Note: This post is the last of a three-part series on re-engaging your employees. Click here to read part one: Want to Re-Engage Your Employees? Do This First…or here to read part two: 7 Ways to Inspire Your Employees
If you feel like you’ve been hearing a lot about employee engagement lately, it’s probably not your imagination…
From the recent Towers Watson survey that shows that only 21 percent of workers feel “highly engaged” in their work, to the Hewitt Associates study that shows that employee engagement and morale have declined more in 2010 than in at least the past 15 years - not to mention Corporate Executive Board’s recent finding that a mere 23 percent of employees indicated a high level of “intent to stay” with their current companies this year – employee engagement is basically the ‘HMU’ among talent management experts.
And it’s no wonder, either: It’s not unusual for businesses to see high staff turnover rates following periods of economic depression, so now is the time for employers to focus on ways to retain their top talent.
In my earlier posts from this series, I discussed the first two of workplace management expert Holly Green’s three steps to re-engaging your employees: informing and inspiring. Finally, we’ve gotten to the third part: engaging your employees. Among the benefits of having engaged employees are higher rates of productivity and lower (costly) turnover rates. Plus, they’re way more fun to be around.
Step 3 – Engaging Your Employees
To keep employees engaged, Green shares the following 7 tips to use as a guideline:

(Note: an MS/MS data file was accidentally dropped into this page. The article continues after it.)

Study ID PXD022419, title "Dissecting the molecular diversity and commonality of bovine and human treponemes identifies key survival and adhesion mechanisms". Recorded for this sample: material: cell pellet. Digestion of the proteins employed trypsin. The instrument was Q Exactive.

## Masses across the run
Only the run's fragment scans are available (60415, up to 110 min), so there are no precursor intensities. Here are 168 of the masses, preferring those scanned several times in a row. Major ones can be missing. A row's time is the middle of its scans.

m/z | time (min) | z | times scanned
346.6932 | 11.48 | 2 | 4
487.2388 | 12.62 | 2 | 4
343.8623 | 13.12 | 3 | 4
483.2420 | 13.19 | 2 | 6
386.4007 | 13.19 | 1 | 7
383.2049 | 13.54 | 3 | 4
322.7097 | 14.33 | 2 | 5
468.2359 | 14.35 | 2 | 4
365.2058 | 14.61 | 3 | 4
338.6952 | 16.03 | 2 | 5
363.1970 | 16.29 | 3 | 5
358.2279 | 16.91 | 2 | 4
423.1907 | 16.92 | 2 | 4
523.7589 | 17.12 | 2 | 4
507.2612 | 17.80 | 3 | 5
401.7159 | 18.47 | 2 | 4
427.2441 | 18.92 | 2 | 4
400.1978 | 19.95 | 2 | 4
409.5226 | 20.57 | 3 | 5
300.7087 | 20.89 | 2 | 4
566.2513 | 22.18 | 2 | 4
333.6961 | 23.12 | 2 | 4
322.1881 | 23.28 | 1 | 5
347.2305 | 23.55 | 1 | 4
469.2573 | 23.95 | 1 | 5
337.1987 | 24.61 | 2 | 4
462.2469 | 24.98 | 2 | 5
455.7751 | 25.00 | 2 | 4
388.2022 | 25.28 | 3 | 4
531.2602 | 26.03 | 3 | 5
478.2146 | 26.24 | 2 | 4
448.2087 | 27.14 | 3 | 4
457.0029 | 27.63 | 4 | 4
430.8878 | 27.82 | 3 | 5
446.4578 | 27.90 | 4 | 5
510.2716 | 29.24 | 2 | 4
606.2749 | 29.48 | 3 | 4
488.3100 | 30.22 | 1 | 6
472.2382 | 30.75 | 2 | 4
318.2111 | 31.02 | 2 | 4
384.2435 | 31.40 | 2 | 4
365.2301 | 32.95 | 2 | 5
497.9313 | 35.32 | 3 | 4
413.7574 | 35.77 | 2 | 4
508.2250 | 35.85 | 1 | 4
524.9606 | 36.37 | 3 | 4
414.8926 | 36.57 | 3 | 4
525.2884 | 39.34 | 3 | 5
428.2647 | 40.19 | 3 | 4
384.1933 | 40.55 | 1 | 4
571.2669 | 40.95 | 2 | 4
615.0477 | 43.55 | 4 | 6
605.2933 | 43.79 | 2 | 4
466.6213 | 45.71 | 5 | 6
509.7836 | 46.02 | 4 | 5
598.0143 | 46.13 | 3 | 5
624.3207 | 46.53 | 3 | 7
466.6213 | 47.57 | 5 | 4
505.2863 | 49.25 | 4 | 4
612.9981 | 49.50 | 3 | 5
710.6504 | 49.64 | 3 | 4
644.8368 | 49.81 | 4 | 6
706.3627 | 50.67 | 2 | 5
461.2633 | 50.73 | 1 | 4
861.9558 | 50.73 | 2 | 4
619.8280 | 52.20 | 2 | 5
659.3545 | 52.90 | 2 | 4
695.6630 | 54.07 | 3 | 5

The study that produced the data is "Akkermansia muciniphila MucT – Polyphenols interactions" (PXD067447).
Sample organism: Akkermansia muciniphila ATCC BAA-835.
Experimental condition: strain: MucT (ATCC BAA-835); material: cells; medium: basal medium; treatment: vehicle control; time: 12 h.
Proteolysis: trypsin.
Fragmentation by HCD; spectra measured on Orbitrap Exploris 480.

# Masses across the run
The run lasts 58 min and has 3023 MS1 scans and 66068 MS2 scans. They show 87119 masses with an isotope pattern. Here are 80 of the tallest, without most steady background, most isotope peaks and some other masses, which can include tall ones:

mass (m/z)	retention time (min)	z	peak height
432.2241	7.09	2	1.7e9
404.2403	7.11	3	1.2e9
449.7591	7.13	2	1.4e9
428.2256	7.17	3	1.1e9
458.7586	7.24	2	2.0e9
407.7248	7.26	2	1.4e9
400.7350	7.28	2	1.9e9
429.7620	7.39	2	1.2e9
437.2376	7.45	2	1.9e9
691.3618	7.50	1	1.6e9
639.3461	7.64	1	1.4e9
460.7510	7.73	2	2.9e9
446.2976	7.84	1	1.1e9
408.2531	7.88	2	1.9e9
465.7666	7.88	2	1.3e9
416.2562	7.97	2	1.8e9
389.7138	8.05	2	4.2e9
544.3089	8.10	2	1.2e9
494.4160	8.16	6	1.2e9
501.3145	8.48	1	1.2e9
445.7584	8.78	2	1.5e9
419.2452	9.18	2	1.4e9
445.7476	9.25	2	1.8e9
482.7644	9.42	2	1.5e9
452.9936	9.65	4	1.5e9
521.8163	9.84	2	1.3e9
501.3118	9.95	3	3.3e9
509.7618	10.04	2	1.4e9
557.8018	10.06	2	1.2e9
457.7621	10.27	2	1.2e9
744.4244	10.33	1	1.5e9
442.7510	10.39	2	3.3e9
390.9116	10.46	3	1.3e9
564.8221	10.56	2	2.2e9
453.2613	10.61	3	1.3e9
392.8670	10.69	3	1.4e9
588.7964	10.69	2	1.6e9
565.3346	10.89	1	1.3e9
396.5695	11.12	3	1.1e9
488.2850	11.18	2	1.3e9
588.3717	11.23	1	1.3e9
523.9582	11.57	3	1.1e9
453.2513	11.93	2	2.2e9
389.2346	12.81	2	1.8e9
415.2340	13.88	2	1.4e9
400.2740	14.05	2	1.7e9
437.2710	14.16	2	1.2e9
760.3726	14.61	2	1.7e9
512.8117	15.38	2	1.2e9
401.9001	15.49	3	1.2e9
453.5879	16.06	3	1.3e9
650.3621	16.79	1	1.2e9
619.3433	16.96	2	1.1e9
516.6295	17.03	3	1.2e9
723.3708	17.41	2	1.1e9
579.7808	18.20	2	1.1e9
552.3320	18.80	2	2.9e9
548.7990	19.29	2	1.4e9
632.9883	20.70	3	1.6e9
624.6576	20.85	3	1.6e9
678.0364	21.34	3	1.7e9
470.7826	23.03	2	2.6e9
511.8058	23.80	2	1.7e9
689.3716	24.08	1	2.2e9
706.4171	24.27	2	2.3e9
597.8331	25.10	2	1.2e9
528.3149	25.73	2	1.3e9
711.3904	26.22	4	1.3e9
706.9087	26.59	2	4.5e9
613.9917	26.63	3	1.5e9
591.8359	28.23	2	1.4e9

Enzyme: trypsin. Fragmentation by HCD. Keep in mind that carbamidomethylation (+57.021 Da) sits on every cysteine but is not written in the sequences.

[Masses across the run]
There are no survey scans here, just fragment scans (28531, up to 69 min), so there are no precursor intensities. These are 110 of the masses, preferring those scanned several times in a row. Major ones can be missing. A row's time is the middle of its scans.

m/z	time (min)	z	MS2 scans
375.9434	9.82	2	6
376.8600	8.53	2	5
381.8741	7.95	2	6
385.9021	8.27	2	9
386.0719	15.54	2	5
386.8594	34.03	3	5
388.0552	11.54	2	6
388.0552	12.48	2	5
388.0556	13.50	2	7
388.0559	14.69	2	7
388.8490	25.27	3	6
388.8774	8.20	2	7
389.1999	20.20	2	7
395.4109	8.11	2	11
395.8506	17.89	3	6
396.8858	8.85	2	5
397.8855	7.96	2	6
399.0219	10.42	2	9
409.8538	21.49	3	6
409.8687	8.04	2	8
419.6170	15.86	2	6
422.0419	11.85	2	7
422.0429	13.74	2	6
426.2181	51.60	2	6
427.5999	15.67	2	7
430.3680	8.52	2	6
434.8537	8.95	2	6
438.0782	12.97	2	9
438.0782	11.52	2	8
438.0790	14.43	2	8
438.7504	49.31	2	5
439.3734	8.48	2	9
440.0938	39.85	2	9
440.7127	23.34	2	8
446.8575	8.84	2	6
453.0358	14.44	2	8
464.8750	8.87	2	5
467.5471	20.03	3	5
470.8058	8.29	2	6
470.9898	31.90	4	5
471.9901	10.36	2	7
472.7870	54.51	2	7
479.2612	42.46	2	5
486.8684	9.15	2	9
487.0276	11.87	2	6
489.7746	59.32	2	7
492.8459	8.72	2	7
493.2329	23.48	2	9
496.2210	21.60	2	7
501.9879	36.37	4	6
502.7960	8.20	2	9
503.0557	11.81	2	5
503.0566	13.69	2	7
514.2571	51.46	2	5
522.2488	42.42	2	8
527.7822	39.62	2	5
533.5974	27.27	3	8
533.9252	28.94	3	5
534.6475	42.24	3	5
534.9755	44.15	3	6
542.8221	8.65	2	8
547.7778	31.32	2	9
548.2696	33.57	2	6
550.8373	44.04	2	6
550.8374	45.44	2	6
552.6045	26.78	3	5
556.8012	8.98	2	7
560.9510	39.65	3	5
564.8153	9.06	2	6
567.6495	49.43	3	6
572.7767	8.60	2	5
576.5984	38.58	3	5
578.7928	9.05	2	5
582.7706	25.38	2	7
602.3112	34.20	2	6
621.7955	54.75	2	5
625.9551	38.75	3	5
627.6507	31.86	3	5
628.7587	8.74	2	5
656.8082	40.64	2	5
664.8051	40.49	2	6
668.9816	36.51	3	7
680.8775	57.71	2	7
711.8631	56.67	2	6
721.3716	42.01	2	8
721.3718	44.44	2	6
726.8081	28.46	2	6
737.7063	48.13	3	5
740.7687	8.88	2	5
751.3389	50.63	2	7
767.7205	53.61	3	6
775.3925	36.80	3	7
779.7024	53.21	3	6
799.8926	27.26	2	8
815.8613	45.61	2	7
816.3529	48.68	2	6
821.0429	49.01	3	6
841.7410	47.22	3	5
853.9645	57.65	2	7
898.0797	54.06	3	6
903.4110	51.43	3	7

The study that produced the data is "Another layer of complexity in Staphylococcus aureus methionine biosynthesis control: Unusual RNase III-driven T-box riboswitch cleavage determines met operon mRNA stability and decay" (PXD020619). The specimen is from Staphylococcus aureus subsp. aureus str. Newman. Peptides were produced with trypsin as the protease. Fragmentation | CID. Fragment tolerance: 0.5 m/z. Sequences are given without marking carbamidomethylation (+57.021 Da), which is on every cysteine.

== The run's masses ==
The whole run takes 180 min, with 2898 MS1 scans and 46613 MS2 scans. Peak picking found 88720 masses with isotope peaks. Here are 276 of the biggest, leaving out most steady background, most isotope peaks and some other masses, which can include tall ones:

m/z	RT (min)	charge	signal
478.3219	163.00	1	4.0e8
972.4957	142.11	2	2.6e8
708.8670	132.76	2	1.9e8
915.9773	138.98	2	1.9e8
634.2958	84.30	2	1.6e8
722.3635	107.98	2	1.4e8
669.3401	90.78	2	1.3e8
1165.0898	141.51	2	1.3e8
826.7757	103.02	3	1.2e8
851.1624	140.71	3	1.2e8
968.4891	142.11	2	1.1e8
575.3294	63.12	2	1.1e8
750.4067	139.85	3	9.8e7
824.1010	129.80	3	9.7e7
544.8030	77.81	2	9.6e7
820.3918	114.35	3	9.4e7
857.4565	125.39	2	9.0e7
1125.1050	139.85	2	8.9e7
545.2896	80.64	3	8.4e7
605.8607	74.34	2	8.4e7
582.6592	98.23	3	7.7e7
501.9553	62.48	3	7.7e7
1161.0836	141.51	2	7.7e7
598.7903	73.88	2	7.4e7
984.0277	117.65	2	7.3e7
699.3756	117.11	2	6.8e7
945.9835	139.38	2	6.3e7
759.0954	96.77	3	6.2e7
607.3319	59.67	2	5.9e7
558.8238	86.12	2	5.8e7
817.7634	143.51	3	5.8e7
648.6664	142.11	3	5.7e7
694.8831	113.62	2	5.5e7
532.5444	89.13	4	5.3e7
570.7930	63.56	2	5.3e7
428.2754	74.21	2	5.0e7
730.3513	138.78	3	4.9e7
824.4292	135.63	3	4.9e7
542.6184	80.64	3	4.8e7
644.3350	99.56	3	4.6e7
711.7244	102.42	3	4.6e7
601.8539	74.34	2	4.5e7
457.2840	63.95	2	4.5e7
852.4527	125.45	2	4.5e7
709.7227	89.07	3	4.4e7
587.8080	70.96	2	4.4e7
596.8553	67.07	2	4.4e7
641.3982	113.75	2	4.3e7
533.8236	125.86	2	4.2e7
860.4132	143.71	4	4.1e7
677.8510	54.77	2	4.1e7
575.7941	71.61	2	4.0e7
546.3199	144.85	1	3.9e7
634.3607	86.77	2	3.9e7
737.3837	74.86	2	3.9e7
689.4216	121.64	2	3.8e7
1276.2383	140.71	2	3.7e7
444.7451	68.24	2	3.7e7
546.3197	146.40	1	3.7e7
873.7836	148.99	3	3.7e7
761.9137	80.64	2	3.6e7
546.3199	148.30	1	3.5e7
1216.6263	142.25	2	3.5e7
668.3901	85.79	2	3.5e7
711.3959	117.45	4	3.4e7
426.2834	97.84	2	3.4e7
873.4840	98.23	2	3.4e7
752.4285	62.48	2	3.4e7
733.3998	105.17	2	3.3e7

- Answer the question, “Why will we still win?” Once again, consider what winning looks like for your team, and think about how you will achieve that even in the face of adversity or setbacks.
- Get great at giving feedback.
- Get great at giving feedback…on a regular basis. Visit with employees throughout the year to check on their progress. Make sure all individual goals remain aligned with company goals.
- Show and tell. Share stories of how teams are aligned and achieving goals. Highlight team accomplishments and link them to the strategy they support.
- Write it down and put it up. Create an employee pledge wall or flip chart where people can affirm their commitment by listing one thing they will do differently to support the goals.
- Get great at getting feedback. To measure employee understanding, commitment, inspiration and engagement, take quick surveys following team or company meetings.
- Go public. Solicit questions via email or intranet and address them in open forums. Publicly thank employees for raising the issues.
As you go through this list, remember that your actions speak to your employees much louder than your words do. So you can talk about winning all you want, but if your own actions don’t reflect that you don’t care about the goals of the company yourself – your employees will not only notice, but walk away with the message that they shouldn’t have to care, either. “The more your behavior is in alignment with what you are saying,” she says, “the more you will inform, inspire and engage your employees.”Related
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